I was shocked by the depth of peoples’ responses “club termina,” the musical I wrote in the wake of my own diagnosis with breast cancer—and to process the grief I felt when I survived, and my friends did not.
You could feel it build as the women performed. Audiences got transported to this strange club, suspended in disbelief, rooting for everybody to survive. But when the character Secret, written in homage to my late friend Sigrid, did her monologue, people realized they weren’t going to get a happy ending.
“I laughed about it with all my friends,” Secret explains. “I didn’t want to freak anybody out. Besides, I knew I was going to survive. I could feel it in my bones! But really, from the first cell that broke loose and spelled c-a-n-c-e-r, I was d-e-a-d.” Her character was so optimistic that the audience hung on to her hoping the play would come to a jolly conclusion.
When Secret was called to her next existence, when she stopped speaking, you could feel the audience accepting the finality of her life, and somebody would run out of the theatre, gasping or sobbing.
The first few times I assumed they had left—so overwhelmed or upset that they had run from the story I was sharing. But each time, I would find them waiting in the lobby after closing, waiting to talk to me. Each time, they would tell me that the story gave them a new way to think of death—as a new chapter in the ongoing existence of our spirits. “club termina” hadn’t just channeled the terror, grief, and pain of my diagnosis and those of other women—it had helped all of us, together, realize that “terminal” didn’t mean end of the line.
After “club termina” wrapped, I sat down in a different kind of room to hear different kinds of stories: I taught workshops at the Wellness Community, a cancer support workshop for those with terminal diagnoses. Everyone in the group was going to die, and week to week, we lost some of the voices within our small community. Trying to get these women to write about their experiences never worked: the women needed to talk. They wanted to sit with me, with each other, and tell the truth about their fears, their anger, their cancer. I could relate—because finally telling my story had provided me with much-needed healing.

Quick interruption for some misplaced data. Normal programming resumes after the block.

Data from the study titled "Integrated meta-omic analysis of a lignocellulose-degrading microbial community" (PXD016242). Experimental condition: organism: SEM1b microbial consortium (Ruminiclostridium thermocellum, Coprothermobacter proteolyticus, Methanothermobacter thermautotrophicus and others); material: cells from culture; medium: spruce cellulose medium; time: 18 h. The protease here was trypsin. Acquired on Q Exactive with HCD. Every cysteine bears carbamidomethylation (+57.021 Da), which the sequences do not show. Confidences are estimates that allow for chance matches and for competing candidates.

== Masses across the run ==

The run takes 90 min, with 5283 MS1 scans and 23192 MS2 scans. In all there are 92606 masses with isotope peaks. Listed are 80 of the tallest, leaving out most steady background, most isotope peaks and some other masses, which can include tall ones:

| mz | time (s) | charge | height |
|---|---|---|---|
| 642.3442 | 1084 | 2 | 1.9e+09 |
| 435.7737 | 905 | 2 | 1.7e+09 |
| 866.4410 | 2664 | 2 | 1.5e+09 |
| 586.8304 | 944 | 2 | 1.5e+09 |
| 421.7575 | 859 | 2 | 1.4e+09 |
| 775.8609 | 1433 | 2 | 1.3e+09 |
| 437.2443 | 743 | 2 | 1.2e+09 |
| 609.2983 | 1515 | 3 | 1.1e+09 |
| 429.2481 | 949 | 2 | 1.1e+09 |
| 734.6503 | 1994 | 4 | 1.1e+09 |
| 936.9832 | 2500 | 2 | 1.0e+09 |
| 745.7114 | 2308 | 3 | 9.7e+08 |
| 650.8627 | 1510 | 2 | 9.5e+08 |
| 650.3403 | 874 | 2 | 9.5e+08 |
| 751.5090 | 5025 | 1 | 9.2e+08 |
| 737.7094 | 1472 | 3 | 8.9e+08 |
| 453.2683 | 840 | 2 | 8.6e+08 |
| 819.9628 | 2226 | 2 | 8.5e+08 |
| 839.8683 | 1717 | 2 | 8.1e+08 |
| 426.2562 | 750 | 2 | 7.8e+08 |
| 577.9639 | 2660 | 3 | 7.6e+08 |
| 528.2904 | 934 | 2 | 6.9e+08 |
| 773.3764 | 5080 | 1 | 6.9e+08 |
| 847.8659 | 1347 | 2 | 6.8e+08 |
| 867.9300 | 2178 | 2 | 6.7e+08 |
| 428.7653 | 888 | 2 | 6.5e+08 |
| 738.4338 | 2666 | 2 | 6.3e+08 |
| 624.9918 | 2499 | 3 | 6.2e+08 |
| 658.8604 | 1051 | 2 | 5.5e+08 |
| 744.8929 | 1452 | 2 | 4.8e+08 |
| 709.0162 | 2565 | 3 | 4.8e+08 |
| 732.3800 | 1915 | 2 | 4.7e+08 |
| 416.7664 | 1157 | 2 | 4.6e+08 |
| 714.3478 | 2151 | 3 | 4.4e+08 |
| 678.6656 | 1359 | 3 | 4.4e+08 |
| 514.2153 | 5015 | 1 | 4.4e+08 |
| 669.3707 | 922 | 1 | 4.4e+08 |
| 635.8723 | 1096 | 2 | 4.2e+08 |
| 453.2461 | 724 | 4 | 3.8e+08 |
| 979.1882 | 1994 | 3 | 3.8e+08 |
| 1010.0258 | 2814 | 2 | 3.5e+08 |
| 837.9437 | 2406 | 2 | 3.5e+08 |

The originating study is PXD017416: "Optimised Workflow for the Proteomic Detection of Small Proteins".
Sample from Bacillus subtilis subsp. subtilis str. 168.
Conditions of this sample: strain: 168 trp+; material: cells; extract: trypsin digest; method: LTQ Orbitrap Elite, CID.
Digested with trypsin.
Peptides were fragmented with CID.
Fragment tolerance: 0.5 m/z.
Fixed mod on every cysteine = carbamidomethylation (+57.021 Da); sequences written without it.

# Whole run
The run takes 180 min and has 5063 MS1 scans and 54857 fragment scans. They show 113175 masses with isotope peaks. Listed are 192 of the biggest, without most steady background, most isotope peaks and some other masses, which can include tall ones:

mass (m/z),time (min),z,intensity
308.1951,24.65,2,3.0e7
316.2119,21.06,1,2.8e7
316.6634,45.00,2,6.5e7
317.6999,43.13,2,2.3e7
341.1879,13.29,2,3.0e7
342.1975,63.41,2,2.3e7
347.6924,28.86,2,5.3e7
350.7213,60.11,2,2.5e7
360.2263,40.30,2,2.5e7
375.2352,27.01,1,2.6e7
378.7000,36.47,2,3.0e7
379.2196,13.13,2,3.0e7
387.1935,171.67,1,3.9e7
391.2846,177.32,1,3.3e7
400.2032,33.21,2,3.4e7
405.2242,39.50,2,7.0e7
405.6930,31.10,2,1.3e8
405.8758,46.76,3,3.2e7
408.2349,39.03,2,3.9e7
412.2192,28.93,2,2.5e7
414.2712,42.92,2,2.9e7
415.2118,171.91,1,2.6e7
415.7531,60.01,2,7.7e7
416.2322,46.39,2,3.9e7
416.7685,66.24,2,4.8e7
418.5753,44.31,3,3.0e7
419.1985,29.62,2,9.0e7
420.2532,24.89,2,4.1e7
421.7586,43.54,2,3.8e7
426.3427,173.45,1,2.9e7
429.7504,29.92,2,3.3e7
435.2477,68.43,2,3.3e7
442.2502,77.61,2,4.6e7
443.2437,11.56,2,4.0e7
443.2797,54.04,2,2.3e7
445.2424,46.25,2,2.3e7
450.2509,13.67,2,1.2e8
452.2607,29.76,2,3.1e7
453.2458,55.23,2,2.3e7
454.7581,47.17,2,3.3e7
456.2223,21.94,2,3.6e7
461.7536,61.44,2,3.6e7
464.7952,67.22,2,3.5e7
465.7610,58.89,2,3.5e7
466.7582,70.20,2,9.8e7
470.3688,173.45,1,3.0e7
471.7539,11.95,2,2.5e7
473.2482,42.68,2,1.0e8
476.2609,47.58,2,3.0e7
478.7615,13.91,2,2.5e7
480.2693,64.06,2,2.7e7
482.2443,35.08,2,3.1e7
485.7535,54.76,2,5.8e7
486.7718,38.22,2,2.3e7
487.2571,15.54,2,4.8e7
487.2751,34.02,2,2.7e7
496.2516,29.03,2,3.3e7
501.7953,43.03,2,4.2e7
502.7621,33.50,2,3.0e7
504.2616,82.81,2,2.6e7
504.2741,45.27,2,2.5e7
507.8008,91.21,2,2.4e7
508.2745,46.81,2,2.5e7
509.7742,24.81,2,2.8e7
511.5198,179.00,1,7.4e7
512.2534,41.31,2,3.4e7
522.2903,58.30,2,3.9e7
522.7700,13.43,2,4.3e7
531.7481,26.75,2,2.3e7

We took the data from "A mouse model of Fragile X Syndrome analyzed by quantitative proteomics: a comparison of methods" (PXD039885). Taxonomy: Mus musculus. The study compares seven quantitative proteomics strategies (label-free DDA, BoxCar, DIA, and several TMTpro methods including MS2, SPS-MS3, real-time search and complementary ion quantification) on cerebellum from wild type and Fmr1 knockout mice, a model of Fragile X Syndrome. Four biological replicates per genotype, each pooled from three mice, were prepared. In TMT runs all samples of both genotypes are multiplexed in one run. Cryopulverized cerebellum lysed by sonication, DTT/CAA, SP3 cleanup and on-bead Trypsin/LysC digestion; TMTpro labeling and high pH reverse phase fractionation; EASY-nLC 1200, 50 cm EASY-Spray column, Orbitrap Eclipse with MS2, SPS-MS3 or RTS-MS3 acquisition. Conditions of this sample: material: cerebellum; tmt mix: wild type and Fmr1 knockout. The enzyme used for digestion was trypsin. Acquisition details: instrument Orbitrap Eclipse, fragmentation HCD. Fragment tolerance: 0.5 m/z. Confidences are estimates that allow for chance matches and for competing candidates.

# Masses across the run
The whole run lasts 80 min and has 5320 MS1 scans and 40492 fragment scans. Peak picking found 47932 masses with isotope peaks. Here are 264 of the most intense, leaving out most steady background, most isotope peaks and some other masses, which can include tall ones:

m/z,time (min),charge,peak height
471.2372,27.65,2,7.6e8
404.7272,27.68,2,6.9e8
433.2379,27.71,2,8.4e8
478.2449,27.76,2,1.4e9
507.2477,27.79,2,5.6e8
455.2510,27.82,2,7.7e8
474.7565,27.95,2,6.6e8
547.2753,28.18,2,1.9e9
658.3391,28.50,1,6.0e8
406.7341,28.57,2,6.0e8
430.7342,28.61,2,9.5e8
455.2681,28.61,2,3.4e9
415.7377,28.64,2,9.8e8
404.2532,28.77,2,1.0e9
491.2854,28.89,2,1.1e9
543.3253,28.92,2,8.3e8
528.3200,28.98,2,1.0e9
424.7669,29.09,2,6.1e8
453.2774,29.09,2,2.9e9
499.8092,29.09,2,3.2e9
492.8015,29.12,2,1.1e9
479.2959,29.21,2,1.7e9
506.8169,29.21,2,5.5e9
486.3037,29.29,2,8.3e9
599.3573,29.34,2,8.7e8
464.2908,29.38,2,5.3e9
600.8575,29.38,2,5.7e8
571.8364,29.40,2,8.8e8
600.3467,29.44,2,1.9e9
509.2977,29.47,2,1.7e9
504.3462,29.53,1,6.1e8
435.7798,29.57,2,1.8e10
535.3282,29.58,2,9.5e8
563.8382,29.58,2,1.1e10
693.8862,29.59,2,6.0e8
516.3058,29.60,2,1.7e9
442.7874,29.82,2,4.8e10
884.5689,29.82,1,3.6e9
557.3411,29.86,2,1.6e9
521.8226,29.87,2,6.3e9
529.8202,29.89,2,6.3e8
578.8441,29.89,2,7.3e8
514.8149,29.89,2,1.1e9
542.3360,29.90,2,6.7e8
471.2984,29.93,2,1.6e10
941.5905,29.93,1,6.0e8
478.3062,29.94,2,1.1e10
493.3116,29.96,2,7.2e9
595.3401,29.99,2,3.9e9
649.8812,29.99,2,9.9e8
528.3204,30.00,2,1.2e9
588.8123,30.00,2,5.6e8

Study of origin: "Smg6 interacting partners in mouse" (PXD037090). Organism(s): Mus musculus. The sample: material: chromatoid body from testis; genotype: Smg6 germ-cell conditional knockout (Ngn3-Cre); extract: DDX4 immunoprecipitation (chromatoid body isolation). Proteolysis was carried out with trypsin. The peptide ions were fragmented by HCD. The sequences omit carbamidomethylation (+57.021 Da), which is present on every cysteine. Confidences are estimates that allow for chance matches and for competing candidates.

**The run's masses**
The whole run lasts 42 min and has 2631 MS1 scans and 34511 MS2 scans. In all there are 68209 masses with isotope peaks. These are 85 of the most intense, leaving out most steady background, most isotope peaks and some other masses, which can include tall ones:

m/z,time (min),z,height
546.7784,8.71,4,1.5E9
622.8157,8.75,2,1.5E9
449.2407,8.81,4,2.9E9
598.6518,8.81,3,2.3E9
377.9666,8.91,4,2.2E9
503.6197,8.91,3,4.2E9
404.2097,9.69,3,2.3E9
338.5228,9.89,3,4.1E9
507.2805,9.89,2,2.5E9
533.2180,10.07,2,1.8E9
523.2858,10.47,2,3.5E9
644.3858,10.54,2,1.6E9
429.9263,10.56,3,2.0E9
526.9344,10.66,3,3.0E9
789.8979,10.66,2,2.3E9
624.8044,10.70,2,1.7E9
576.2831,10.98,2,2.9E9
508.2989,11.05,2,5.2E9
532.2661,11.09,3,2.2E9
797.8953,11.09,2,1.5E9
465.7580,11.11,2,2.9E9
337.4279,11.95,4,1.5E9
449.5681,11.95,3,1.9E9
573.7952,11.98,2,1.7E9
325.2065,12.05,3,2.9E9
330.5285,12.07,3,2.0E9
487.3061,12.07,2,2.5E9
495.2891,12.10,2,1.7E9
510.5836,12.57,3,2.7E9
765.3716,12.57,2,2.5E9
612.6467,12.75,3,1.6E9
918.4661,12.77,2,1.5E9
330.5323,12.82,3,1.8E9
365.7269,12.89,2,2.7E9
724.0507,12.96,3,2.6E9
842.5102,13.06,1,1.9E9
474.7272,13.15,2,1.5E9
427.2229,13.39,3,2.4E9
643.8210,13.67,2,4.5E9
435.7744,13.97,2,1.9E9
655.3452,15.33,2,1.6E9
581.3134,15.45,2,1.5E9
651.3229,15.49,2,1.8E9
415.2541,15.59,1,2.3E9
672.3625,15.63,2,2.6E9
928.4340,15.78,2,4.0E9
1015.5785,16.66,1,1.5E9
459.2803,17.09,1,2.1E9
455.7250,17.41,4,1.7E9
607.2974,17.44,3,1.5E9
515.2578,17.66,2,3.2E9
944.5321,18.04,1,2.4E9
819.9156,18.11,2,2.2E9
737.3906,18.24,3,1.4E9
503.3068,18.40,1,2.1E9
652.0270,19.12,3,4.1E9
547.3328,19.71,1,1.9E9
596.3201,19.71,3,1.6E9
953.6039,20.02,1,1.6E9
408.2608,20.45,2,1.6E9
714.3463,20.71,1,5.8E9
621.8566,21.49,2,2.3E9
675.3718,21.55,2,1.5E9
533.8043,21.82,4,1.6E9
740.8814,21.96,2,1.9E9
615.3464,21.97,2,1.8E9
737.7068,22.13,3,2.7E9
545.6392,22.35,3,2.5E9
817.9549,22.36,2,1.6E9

The last hurrah for “club termina” had been a series of concert readings in different cities. When we were in LA, my oncologist did a Q and A afterward. Women in the audience asked about a symptom they were afraid of, a lump they had felt. Watching that happen, I realized storytelling was the most important gift I could offer.
Putting a show together is difficult. In the old days, a play meant that an audience had to show up at a specific place at a specific time. A live show was always filled with the excitement and nerves that come with hoping each actor and tech person will get to the theatre safely and on time. In Los Angeles, it also means hoping the actor doesn’t get a commercial or gig that shoots during performance time. Assuming the best, by Half Hour, all are in costume, or behind the light board, and the next step is magic.
Then the show opens and immediately creates a community—people watching a story together, sharing something that happens once and then disappears into space.
I never knew if those women who waited in the wings for me were cancer survivors or patients or just those who had felt the loss and fear of a loved one’s diagnosis. We didn’t need to explain ourselves to each other in order to keep talking to one another.
What we had shared in the theater had bonded and healed us both.